From the editorial scrap heap

Monochrome image of someone's hands laying decorative tape between paste-up elements on a newspaper advertising page

Roughly a hundred years ago, I worked at a newspaper in my teens. It was a small-town paper, with a strangely hybrid tech stack. You typed your story into an Apple computer that had a monitor set on end, to be more vertical than horizontal. You printed the story out, then ran the print-out through a waxing machine, and used the physical paper to do the page layout, a process called paste-up. I’ll write more about how that changed my writing in a bit, but I remember that there was always a drift of sticky scraps of paper, rejected words, on the floor.

Monochrome image of someone's hands laying decorative tape between paste-up elements on a newspaper advertising page

Paste-up was its own art form

I’m writing an article for a magazine (I may have mentioned), and I wrote this paragraph in response to a question from the editor, but I marked it as “way too political” and then wrote a second, less-inflammatory paragraph for inclusion. But I liked this one, so here is a little scrap that smells of cheap paper and hot wax.

In 2020, we got some excellent examples of how different approaches to planning, capacity management, and emergency response can make a real difference between a public-health problem and a slow-motion mass-casualty event. Countries that instituted early and rigorous lockdowns, quarantines, and payments have had lower Covid-19 transmission rates and deaths. Countries that had a scattered and laissez-faire response are still in an escalating crisis. Every country has been exposed to a novel virus with pandemic transmission, there has been no way to prevent that. However, the differences in responses have led very clearly to differences in outcomes. We also see that when it is crucial for the world to get a useful vaccine, it’s safer and more effective to invest in multiple branches of investigation in parallel than to put all our efforts into one attempt after another, serially. Pandemic is inevitable, responses to it change the fate of nations.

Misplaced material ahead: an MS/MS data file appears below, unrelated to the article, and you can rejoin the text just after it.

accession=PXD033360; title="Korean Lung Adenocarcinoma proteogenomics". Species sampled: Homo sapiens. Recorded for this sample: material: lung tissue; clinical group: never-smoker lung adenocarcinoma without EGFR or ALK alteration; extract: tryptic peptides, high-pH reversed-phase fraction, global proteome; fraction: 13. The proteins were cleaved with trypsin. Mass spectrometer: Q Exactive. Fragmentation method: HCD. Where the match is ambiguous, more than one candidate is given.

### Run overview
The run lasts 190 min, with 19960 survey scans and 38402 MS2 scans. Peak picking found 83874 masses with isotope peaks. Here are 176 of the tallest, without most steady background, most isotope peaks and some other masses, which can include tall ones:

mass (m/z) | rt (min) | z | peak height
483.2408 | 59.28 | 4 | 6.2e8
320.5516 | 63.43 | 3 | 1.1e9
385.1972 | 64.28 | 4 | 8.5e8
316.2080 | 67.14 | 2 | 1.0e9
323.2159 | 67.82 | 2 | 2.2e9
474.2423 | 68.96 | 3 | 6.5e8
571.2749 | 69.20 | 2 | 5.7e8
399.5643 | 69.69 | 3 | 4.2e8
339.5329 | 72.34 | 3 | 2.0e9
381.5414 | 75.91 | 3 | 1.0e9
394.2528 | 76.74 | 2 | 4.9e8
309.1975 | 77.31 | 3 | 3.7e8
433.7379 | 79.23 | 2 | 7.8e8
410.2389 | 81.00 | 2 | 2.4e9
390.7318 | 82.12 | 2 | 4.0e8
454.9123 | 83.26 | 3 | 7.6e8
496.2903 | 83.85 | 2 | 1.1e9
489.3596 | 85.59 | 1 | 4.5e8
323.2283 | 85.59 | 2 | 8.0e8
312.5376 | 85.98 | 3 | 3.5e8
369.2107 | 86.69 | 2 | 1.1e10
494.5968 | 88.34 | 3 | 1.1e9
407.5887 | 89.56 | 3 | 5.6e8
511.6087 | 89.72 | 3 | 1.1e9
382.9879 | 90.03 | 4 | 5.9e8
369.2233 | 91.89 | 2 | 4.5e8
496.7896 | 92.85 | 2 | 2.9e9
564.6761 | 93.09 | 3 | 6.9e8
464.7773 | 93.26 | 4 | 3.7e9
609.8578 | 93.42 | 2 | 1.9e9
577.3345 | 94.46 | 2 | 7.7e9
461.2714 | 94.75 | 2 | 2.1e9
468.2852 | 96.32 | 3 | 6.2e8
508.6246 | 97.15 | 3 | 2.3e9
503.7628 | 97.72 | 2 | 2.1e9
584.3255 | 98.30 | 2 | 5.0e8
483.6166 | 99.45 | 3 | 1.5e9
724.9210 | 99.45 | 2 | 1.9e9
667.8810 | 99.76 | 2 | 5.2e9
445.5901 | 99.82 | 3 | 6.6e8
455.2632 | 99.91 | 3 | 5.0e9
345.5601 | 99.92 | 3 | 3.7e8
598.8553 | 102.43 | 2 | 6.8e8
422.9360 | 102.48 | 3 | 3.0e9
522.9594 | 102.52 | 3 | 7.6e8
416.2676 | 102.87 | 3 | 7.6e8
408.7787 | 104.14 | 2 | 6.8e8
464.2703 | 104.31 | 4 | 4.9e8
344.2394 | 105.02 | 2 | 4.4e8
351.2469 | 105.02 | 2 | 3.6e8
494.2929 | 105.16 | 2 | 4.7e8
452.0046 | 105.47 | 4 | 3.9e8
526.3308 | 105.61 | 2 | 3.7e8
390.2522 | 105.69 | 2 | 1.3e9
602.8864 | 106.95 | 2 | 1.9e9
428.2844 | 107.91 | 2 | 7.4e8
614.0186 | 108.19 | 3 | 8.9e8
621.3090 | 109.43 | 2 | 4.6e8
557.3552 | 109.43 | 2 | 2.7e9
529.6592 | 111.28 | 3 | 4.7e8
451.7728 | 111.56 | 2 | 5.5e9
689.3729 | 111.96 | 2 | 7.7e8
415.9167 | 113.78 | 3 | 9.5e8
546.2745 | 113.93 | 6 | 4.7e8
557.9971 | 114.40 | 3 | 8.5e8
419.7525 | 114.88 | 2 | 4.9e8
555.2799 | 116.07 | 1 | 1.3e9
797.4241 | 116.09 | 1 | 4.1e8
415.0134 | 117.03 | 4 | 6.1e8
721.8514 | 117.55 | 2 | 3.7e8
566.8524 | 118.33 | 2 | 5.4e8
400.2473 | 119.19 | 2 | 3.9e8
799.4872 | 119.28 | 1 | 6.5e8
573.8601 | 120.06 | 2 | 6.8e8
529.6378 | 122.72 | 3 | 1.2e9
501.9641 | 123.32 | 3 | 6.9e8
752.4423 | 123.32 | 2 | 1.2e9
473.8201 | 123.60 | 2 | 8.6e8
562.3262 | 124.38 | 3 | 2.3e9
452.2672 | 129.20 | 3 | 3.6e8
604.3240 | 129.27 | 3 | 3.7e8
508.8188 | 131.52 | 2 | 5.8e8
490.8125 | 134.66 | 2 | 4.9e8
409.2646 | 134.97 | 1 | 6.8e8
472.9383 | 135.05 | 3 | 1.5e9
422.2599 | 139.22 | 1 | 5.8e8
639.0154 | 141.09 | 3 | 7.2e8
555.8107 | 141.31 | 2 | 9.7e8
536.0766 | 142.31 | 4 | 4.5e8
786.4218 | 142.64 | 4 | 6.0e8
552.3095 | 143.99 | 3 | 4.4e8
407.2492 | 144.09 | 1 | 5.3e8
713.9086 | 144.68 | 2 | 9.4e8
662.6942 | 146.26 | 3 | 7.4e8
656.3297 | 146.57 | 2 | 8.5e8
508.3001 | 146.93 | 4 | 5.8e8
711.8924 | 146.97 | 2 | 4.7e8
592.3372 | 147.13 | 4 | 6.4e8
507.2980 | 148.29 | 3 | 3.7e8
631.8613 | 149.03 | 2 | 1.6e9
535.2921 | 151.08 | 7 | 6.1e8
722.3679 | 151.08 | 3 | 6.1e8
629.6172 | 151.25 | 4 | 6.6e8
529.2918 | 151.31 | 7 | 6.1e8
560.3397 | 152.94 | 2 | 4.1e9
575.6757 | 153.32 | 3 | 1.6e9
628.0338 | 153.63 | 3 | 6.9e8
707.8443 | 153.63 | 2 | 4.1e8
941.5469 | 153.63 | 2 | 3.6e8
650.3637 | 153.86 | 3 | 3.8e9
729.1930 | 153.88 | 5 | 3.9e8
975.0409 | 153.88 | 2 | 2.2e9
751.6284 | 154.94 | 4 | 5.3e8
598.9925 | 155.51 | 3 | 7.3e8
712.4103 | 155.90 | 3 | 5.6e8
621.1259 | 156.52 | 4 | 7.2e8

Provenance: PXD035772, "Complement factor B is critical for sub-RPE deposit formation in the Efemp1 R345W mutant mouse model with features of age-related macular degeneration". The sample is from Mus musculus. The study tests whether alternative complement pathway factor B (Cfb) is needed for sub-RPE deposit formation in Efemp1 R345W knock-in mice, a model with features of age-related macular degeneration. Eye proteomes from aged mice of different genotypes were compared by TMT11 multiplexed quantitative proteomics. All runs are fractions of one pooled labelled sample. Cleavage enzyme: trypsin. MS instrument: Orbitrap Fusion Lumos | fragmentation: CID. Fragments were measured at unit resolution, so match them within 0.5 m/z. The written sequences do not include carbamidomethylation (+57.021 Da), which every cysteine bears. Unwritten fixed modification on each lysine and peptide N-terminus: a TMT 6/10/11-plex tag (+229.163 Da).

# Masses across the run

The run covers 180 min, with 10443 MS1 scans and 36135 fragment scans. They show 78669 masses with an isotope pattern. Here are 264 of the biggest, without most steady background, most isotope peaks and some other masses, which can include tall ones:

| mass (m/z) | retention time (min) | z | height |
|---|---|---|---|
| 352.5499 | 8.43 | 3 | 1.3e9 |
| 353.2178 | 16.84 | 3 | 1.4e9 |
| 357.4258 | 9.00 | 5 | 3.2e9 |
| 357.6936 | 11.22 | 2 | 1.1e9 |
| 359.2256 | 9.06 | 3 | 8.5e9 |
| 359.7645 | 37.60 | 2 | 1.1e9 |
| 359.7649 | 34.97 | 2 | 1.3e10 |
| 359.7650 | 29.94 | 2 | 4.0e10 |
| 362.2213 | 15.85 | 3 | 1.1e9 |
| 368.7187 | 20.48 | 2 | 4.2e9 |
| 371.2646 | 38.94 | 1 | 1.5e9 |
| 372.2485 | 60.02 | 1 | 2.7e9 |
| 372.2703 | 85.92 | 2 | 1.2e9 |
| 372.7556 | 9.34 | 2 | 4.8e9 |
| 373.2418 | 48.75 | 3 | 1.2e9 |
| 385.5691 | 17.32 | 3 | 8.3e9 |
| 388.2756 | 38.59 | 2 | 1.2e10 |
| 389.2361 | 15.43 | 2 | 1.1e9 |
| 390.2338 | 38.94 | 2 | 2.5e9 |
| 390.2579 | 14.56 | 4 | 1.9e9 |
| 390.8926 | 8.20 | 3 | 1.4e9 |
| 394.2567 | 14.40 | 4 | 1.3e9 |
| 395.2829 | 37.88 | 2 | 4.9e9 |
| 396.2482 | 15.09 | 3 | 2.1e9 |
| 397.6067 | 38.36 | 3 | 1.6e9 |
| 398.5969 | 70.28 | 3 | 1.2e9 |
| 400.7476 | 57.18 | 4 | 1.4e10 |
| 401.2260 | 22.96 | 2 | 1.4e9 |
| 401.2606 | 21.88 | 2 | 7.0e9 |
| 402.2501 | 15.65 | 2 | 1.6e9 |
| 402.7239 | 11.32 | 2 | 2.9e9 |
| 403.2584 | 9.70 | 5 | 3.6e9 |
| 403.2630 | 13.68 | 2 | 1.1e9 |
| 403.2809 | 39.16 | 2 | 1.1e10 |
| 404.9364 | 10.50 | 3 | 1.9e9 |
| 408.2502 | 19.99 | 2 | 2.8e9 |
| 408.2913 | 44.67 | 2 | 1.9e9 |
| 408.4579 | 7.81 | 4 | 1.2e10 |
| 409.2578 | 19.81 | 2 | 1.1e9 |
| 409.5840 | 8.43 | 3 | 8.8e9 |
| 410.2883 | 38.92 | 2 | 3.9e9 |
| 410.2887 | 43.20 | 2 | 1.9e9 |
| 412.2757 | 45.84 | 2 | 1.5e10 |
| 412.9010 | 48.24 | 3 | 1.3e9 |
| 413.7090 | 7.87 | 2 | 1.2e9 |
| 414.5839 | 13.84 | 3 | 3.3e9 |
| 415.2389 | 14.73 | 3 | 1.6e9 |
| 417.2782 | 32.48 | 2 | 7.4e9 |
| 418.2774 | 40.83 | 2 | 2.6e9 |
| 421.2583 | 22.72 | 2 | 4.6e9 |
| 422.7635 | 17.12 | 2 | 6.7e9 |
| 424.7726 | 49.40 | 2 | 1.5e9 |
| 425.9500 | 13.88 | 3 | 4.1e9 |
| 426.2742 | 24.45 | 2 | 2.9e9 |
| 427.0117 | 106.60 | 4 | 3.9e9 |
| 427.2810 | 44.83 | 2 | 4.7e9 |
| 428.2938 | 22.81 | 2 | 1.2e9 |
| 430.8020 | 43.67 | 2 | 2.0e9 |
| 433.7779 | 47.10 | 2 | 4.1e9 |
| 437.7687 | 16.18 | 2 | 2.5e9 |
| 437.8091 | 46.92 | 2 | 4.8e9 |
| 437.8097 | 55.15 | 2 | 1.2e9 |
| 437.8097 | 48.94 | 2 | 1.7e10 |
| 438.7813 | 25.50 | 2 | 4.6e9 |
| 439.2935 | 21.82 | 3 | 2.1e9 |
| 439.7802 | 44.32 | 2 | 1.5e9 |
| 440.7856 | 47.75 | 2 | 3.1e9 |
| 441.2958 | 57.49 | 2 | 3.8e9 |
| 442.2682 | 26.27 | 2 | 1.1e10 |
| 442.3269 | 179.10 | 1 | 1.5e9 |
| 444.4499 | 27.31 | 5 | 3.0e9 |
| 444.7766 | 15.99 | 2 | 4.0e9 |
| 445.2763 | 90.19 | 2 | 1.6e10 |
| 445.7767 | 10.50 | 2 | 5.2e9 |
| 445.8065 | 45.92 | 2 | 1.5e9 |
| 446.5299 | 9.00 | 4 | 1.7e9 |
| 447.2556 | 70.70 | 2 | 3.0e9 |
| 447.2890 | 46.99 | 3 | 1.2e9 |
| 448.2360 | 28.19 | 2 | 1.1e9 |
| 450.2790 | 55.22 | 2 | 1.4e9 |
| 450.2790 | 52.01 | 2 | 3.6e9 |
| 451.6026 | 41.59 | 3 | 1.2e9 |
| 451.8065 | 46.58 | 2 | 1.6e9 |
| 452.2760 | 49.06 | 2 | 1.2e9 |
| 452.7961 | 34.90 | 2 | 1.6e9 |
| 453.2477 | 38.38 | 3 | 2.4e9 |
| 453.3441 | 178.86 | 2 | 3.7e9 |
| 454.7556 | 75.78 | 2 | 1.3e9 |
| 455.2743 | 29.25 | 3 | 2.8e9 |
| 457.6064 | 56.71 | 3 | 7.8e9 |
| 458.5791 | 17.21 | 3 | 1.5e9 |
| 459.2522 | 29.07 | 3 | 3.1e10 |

Heidi Waterhouse

Heidi is a developer advocate at LaunchDarkly, a company that lets you make business decisions about your software at runtime. She spends a lot of time talking and writing about things you only thought you understood, and how they are connected. She also has an unhealthy fascination with near-disasters of the technical variety.

Upcoming appearances

Velocity Berlin
Minneapolis DevOps Meetup
DeliveryConf